King Athelstan and The Abbey Church

Athelstan was the first King of all England, and Alfred the Great's grandson. He reigned between 925 and 939 AD. A distinguished and courageous soldier, he pushed the boundaries of the kingdom to the furthest extent they had ever reached.

In 927 he took York from the Danes and forced the submission of Constantine, King of Scotland, and of the Northern Kings. All five of the Welsh Kings agreed to pay a huge annual tribute. He also eliminated opposition in Cornwall. In 937, at the Battle of Brunanburh, Athelstan led a force drawn from Britain and defeated an invasion made by the King of Scotland in alliance with the Welsh and Danes from Dublin. It is said that at Milton, on his way to Brunanburh, Athelstan had his vision of success.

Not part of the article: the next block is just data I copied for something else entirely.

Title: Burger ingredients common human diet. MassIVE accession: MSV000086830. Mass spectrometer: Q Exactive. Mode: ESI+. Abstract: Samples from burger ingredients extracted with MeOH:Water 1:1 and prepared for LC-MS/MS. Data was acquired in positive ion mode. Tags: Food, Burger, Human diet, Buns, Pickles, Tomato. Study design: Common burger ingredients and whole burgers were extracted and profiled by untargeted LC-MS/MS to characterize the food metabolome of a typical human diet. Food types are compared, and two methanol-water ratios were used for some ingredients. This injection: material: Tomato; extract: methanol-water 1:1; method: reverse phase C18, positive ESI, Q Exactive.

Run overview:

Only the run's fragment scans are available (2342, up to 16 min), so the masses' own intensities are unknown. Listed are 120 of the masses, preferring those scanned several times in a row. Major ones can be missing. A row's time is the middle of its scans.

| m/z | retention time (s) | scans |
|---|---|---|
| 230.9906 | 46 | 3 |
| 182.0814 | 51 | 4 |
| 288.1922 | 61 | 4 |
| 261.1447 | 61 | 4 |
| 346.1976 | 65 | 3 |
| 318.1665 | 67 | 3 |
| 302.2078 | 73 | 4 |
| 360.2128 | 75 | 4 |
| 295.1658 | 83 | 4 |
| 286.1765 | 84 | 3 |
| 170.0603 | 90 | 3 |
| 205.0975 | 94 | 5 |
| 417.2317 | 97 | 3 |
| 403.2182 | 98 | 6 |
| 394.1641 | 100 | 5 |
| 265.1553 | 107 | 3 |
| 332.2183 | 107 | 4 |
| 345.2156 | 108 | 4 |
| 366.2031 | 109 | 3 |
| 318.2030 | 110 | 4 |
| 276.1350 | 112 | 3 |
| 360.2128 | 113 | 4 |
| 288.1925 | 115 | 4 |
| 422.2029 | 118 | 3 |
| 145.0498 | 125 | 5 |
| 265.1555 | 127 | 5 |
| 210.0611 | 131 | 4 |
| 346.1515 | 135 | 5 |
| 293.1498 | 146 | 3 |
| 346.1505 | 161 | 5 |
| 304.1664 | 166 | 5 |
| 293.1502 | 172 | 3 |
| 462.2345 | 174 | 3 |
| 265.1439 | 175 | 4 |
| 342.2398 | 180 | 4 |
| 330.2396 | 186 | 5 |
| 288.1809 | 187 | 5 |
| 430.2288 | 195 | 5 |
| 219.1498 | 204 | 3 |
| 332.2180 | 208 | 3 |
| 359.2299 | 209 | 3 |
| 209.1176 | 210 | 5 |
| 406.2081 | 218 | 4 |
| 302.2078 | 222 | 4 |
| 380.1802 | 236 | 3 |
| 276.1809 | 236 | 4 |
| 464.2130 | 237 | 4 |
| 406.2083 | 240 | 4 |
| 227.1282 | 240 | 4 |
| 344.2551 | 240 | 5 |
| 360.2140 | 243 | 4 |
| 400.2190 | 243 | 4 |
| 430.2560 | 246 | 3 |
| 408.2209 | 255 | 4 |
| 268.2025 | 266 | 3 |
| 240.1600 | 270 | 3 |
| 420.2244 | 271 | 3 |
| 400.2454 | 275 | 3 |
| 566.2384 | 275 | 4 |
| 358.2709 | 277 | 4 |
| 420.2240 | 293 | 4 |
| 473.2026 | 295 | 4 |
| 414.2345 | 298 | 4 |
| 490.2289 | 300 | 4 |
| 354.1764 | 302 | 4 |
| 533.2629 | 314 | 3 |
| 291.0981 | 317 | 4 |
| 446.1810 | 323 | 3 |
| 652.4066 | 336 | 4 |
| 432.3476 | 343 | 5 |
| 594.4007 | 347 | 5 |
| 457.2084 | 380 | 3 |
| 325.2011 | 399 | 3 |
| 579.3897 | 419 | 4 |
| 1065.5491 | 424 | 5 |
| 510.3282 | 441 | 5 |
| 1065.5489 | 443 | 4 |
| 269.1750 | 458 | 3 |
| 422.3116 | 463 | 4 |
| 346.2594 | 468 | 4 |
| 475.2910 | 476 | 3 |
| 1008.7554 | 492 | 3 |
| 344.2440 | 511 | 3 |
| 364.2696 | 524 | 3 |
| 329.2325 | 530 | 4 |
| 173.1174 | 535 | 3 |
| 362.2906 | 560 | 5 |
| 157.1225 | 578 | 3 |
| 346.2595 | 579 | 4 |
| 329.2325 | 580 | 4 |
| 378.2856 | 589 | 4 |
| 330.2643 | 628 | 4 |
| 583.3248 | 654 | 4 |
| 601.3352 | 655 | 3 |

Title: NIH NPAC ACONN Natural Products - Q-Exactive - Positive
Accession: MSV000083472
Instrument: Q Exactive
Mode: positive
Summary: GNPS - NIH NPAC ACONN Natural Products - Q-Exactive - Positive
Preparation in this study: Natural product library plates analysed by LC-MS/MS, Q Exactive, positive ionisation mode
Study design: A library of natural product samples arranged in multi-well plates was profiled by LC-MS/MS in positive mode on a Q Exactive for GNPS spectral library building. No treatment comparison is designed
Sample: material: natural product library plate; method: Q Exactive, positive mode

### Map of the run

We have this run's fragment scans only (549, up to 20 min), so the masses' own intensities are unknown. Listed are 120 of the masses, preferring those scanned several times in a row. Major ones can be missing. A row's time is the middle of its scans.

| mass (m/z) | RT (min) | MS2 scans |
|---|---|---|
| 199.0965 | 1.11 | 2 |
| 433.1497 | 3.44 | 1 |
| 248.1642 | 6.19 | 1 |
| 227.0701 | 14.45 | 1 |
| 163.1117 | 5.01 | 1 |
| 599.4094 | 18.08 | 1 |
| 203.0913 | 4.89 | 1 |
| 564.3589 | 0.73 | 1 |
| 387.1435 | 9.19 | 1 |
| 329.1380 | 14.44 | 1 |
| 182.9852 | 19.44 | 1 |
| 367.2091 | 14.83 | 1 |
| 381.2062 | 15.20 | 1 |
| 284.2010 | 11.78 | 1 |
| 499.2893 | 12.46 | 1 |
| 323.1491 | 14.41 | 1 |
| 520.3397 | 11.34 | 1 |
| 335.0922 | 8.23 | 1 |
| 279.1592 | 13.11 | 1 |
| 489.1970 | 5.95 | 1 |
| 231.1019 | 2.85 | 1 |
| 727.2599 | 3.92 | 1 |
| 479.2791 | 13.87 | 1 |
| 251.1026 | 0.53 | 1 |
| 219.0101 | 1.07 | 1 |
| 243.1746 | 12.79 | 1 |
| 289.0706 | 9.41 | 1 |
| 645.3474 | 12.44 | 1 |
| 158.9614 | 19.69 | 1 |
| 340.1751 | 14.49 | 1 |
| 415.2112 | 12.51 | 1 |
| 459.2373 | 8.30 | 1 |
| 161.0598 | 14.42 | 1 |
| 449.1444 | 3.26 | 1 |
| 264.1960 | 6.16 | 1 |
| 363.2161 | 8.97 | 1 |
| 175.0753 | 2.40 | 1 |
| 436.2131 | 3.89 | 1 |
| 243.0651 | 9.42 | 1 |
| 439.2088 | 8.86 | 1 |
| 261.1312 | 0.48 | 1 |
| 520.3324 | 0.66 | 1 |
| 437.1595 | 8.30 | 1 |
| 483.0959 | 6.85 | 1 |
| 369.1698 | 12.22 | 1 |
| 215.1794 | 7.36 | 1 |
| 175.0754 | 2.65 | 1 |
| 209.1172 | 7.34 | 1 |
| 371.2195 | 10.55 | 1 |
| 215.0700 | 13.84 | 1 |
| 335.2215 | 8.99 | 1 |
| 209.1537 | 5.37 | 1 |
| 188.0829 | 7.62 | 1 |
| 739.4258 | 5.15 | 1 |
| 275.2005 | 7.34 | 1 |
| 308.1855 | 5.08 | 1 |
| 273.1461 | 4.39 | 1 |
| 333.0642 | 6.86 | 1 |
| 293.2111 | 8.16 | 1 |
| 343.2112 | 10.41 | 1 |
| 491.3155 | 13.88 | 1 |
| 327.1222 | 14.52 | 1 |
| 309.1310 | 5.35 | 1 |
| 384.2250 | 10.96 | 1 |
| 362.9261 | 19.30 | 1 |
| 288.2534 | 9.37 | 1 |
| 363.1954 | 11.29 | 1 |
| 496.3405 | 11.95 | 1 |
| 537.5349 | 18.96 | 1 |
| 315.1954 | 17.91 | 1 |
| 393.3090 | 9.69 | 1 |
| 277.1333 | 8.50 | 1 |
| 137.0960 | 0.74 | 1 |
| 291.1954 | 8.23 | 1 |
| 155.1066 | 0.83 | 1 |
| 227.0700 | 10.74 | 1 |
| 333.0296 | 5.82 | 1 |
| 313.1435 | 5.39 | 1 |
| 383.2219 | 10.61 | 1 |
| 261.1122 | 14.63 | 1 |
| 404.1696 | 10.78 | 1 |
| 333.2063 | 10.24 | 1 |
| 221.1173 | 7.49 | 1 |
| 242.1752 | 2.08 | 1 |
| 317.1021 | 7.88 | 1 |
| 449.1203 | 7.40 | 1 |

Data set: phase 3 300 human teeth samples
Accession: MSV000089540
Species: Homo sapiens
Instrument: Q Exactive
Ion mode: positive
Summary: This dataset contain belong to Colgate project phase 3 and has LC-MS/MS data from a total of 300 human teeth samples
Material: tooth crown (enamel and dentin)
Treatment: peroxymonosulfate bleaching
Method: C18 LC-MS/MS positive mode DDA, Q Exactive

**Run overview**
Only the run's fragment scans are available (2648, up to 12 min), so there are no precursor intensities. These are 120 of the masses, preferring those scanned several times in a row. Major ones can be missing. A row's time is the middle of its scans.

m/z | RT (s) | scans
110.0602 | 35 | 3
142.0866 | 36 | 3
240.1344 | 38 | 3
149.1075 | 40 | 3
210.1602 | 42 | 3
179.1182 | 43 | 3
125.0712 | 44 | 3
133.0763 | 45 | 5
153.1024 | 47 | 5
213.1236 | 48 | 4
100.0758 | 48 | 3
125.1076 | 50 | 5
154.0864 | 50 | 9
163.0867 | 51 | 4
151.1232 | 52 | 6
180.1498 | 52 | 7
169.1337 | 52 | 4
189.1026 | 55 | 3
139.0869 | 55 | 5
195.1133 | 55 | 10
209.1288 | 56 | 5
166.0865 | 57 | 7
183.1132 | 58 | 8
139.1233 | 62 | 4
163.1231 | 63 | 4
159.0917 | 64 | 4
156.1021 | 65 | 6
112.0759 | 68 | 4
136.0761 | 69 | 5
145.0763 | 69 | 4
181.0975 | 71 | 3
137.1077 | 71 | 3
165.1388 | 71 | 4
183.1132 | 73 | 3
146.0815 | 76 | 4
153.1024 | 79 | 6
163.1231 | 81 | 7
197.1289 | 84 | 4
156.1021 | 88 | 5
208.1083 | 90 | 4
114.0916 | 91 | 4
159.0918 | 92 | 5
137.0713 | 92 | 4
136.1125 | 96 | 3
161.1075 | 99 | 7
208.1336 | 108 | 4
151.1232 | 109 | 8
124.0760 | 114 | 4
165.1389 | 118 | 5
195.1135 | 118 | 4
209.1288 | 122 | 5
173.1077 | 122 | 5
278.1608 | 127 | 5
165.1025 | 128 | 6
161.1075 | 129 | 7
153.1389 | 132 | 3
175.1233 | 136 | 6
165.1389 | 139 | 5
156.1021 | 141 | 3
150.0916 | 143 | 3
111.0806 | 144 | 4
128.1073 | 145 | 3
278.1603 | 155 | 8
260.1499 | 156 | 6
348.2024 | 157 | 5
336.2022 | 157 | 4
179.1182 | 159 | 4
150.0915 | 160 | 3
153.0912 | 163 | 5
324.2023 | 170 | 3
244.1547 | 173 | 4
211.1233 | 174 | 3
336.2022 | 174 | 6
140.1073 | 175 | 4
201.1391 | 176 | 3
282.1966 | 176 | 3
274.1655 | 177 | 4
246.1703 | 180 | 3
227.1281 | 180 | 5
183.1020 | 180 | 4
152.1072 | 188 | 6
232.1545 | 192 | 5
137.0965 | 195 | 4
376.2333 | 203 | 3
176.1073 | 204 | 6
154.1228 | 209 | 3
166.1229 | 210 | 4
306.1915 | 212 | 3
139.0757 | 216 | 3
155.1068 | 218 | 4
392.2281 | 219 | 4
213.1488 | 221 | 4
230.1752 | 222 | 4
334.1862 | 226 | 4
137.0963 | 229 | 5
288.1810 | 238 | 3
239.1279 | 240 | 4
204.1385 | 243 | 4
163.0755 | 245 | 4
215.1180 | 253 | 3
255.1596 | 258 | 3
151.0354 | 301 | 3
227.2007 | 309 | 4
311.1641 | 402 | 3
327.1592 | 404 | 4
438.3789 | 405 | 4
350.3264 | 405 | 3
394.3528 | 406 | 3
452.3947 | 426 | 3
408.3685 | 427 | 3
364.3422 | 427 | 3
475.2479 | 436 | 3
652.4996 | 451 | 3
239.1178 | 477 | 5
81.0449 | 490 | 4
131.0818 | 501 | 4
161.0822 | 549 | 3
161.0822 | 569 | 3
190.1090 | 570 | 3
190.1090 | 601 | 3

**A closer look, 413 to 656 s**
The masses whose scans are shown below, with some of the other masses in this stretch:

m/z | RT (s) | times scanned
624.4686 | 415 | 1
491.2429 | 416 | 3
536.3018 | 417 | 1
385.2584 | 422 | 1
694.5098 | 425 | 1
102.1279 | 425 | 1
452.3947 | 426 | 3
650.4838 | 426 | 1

Physically not a striking man, he was only of medium height and slender build, with 'flaxen hair mingled with gold threads', yet by the end of his reign he had brought to his country a measure of peace and stability unknown since the time of his grandfather. His piety was renowned and his acquisition of religious books and relics a remarkable feature of his reign. He encouraged the growth of religious institutions and personally founded a number of them, including Milton Abbey, together with 14,000 acres of land as part of the settlement.